EcoSouth Solar Blog
Here is news and thoughts of the EcoSouth team regarding all things solar. No information contained here should be relied upon for its accuracy without independently verifying it.
The Dangers of Cheap - Switches
So many things we hear about what happens when you buy cheap.
Picture in question shows a 'disappeared' Solar DC switch. Not something you want on your system. As case in point, this can happen for a number of reasons:
1. Cheap nasty switch eventually fails - sparks, arcs, overheats, and in this case catches fire. Nothing you can do other than have a decent quality switch installed in the first place. Will the 'cheapest price' system have a decent quality switch? No prizes for guessing the answer is a resounding NO!
2. Maybe a reasonable switch was installed, at least one that has a few more years on it before it fails of its own accord. Now suppose the box containing the switch on the roof admits moisture - it only has to be seriously damp air, or just a half-dozen drips. Now this water will alternately evaporate and condense inside the switch-box on the roof AND after a period of time it will migrate down to the switch under the inverter! On a cold, damp morning the beads of water connect across the internals of the switch, and in the best case - the inverter will detect this, shut-down, and report a fault. In the worst case - the inverter might switch-off, but the water is still short-circuiting the array of panels.
Result is the same - worst case the switch on either, or both, the roof and under the inverter, do catch fire.
3. Once again, suppose a reasonable switch was installed, BUT the designer did not understand the manufacturer's datasheet! Sounds crazy, but the switch datasheets show the primary rating of these switches in European format - and not (or at least not clearly) in the mandated Australian format. Designers should be able to work this out, but I have encountered some situations where this was not the case. It means that the switch in effect only has *HALF* the rating it should for the given array. Eventually, the switch will succumb to failure following maybe a few years of heat/cold/moisture cycles, and will most likely fail just when it is being switched off because of an earth (eg moisture) fault.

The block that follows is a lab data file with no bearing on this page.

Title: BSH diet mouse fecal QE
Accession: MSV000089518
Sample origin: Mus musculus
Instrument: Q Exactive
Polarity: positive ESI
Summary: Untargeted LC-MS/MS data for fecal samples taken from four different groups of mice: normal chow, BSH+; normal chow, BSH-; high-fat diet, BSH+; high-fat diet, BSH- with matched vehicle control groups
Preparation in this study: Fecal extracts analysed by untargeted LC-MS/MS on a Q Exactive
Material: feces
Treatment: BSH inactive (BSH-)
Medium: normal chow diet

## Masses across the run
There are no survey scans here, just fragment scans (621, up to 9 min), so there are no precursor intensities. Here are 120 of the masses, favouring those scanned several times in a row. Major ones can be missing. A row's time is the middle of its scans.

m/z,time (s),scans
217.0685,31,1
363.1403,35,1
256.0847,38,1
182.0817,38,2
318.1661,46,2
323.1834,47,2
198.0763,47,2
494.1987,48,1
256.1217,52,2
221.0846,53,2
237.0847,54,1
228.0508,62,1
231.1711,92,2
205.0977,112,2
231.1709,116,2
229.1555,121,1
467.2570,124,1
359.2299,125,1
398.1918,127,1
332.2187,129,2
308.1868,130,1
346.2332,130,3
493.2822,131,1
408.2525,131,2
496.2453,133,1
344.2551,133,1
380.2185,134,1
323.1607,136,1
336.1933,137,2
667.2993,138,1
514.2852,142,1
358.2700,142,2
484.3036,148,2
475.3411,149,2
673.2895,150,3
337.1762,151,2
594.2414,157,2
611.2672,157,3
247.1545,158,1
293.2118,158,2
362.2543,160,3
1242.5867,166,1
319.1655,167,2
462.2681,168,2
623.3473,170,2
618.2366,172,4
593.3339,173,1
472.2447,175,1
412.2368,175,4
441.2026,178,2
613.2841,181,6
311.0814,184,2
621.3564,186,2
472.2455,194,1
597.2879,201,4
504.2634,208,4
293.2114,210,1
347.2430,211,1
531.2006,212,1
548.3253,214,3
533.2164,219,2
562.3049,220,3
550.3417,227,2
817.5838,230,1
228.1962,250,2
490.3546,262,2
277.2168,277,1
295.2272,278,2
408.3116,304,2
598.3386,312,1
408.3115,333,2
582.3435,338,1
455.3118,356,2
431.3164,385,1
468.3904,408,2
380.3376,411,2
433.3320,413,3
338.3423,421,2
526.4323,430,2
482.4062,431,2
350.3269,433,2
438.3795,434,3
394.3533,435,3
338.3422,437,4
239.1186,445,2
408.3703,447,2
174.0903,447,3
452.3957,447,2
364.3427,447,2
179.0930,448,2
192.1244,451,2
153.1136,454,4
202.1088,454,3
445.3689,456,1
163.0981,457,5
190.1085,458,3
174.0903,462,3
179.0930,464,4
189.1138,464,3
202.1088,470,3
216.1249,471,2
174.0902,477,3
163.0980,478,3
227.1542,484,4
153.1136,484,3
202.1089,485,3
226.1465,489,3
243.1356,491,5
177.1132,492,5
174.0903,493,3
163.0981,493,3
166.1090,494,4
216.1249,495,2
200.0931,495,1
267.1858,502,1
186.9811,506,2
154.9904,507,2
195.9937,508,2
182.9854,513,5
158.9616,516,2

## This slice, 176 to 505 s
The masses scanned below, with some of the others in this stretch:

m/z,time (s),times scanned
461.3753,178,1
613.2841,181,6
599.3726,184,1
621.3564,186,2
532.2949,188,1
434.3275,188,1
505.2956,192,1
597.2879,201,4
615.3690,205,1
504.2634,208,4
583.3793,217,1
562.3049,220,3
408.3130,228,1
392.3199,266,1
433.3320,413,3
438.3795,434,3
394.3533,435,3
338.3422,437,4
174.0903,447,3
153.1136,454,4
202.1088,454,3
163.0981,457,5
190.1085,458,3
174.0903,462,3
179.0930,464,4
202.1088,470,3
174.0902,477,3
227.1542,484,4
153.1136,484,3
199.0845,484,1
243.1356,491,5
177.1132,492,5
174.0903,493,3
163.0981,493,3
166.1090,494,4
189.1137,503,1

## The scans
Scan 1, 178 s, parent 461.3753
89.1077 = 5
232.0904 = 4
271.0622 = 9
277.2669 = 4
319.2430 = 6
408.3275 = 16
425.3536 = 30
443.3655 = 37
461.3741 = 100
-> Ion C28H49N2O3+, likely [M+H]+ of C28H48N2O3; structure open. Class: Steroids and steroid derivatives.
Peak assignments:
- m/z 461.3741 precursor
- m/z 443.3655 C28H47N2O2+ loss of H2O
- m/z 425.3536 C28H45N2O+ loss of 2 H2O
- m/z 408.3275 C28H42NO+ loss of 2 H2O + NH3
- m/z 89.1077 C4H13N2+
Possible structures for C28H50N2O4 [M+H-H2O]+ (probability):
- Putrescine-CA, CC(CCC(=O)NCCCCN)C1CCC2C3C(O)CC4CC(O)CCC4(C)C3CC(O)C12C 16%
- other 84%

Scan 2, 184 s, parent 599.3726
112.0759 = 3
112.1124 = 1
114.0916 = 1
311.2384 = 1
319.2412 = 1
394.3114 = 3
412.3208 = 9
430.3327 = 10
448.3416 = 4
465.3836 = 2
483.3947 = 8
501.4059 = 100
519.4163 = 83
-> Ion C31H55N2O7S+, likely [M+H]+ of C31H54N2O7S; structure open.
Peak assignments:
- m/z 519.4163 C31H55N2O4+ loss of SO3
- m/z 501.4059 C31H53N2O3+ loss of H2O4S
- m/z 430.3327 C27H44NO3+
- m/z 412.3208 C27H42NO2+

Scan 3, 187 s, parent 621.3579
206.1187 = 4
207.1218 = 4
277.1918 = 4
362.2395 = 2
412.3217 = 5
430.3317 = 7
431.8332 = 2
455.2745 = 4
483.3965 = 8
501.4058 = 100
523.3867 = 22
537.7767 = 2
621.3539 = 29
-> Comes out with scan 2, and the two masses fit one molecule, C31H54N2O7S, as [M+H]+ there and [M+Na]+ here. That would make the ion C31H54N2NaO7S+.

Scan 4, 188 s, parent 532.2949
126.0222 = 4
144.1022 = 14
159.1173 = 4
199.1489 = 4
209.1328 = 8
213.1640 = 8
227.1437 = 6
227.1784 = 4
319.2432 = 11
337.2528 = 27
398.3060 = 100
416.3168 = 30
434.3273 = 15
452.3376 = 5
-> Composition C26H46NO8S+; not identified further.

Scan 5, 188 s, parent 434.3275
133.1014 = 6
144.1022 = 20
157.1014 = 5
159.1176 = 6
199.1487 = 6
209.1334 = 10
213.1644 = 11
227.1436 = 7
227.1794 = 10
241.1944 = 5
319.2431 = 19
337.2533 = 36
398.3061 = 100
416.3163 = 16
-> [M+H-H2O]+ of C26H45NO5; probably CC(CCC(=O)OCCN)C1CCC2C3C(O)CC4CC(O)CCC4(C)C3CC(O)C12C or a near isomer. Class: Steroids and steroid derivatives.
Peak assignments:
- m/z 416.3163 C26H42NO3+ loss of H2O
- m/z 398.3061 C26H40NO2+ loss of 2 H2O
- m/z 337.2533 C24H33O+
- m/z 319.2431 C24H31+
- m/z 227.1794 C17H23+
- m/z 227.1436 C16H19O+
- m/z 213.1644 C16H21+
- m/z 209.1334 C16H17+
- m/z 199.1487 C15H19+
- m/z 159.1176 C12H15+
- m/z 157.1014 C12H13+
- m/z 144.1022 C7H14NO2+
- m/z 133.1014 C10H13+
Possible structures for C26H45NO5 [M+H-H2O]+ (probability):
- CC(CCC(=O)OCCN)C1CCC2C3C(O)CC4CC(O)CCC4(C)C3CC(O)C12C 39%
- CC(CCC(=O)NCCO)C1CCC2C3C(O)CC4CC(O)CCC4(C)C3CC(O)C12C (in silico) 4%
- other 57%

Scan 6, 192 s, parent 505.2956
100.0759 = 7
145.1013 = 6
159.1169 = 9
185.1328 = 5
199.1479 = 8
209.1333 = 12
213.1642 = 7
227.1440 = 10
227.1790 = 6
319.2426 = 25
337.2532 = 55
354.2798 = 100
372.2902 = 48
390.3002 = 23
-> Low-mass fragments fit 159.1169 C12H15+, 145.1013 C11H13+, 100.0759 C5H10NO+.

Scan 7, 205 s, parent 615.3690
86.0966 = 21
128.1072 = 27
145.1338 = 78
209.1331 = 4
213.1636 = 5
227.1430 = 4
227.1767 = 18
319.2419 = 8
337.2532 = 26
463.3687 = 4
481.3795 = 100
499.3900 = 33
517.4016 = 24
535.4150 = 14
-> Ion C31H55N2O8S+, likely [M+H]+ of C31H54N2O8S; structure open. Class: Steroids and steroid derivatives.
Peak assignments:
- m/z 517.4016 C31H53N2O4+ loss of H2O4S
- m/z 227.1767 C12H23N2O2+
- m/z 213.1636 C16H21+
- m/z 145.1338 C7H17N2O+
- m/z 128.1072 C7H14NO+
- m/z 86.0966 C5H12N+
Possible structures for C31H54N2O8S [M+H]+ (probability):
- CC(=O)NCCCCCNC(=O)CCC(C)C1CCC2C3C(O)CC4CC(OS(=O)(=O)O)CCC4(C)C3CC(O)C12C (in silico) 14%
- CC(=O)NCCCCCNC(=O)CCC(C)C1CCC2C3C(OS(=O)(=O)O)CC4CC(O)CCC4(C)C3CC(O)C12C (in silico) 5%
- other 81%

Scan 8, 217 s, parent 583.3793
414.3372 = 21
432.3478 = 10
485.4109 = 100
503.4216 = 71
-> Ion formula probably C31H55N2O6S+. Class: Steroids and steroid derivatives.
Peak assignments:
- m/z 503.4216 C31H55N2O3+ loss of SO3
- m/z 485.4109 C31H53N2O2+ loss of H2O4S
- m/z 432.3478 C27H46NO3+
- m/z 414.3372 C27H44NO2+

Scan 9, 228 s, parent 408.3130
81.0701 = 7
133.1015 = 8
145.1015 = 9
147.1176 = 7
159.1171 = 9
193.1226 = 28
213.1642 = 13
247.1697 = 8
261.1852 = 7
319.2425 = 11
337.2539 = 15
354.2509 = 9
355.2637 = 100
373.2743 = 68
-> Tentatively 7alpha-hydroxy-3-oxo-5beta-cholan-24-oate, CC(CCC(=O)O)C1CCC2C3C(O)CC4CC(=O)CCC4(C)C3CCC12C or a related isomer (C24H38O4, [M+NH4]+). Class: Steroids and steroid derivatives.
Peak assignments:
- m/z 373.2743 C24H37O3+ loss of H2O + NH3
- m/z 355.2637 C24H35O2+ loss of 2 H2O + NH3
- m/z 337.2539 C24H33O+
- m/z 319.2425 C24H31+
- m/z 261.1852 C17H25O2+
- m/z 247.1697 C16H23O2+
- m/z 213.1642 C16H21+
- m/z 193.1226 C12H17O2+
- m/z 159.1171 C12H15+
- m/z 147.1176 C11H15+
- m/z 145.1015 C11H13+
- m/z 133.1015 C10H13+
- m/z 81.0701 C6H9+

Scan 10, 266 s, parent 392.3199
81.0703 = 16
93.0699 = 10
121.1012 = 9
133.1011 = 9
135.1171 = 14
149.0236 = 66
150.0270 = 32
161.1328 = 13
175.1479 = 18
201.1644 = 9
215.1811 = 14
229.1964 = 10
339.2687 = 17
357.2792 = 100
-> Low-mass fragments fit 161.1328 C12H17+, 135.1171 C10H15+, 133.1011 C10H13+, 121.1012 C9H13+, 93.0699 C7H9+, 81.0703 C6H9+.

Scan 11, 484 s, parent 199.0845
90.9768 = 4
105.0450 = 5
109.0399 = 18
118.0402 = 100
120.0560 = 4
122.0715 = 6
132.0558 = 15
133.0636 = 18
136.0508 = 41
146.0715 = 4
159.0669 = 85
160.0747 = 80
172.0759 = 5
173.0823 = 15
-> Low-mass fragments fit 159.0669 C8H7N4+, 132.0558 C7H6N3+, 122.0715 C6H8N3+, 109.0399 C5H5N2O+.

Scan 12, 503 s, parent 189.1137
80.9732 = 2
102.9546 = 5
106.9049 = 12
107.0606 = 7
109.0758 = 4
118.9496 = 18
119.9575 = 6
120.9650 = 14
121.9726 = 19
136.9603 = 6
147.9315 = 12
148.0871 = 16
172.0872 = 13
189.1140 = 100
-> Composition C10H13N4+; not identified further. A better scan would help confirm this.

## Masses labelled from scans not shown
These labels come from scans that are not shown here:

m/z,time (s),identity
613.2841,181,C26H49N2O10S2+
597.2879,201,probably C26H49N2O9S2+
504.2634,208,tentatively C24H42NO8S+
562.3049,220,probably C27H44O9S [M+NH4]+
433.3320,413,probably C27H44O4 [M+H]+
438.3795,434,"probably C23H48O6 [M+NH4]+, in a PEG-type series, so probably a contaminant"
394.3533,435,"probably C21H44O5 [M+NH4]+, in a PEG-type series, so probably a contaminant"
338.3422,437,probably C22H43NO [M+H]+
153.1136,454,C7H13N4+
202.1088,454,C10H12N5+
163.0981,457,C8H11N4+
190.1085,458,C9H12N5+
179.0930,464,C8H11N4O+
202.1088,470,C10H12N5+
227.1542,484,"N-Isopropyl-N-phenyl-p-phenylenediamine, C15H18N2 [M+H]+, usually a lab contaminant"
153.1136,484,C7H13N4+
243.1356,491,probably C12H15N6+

This 3rd point is less likely, but is definitely out there in my opinion. Thats why we always say to turn off the AC Isolator first - that way strong DC current is not being interrupted, thus stressing an underrated switch.
What is peace of mind regarding decent switches worth?
Sales folk of cheap systems have no choice to tell you their switches are "of the highest quality". Incidentally, what happens to all the "low quality" switches then? Well, they may well be subject to a government safety recall! I wonder how many rock-bottom cheap solar companies got caught on the 3 or 4 recalls of bad switches that have happened so far?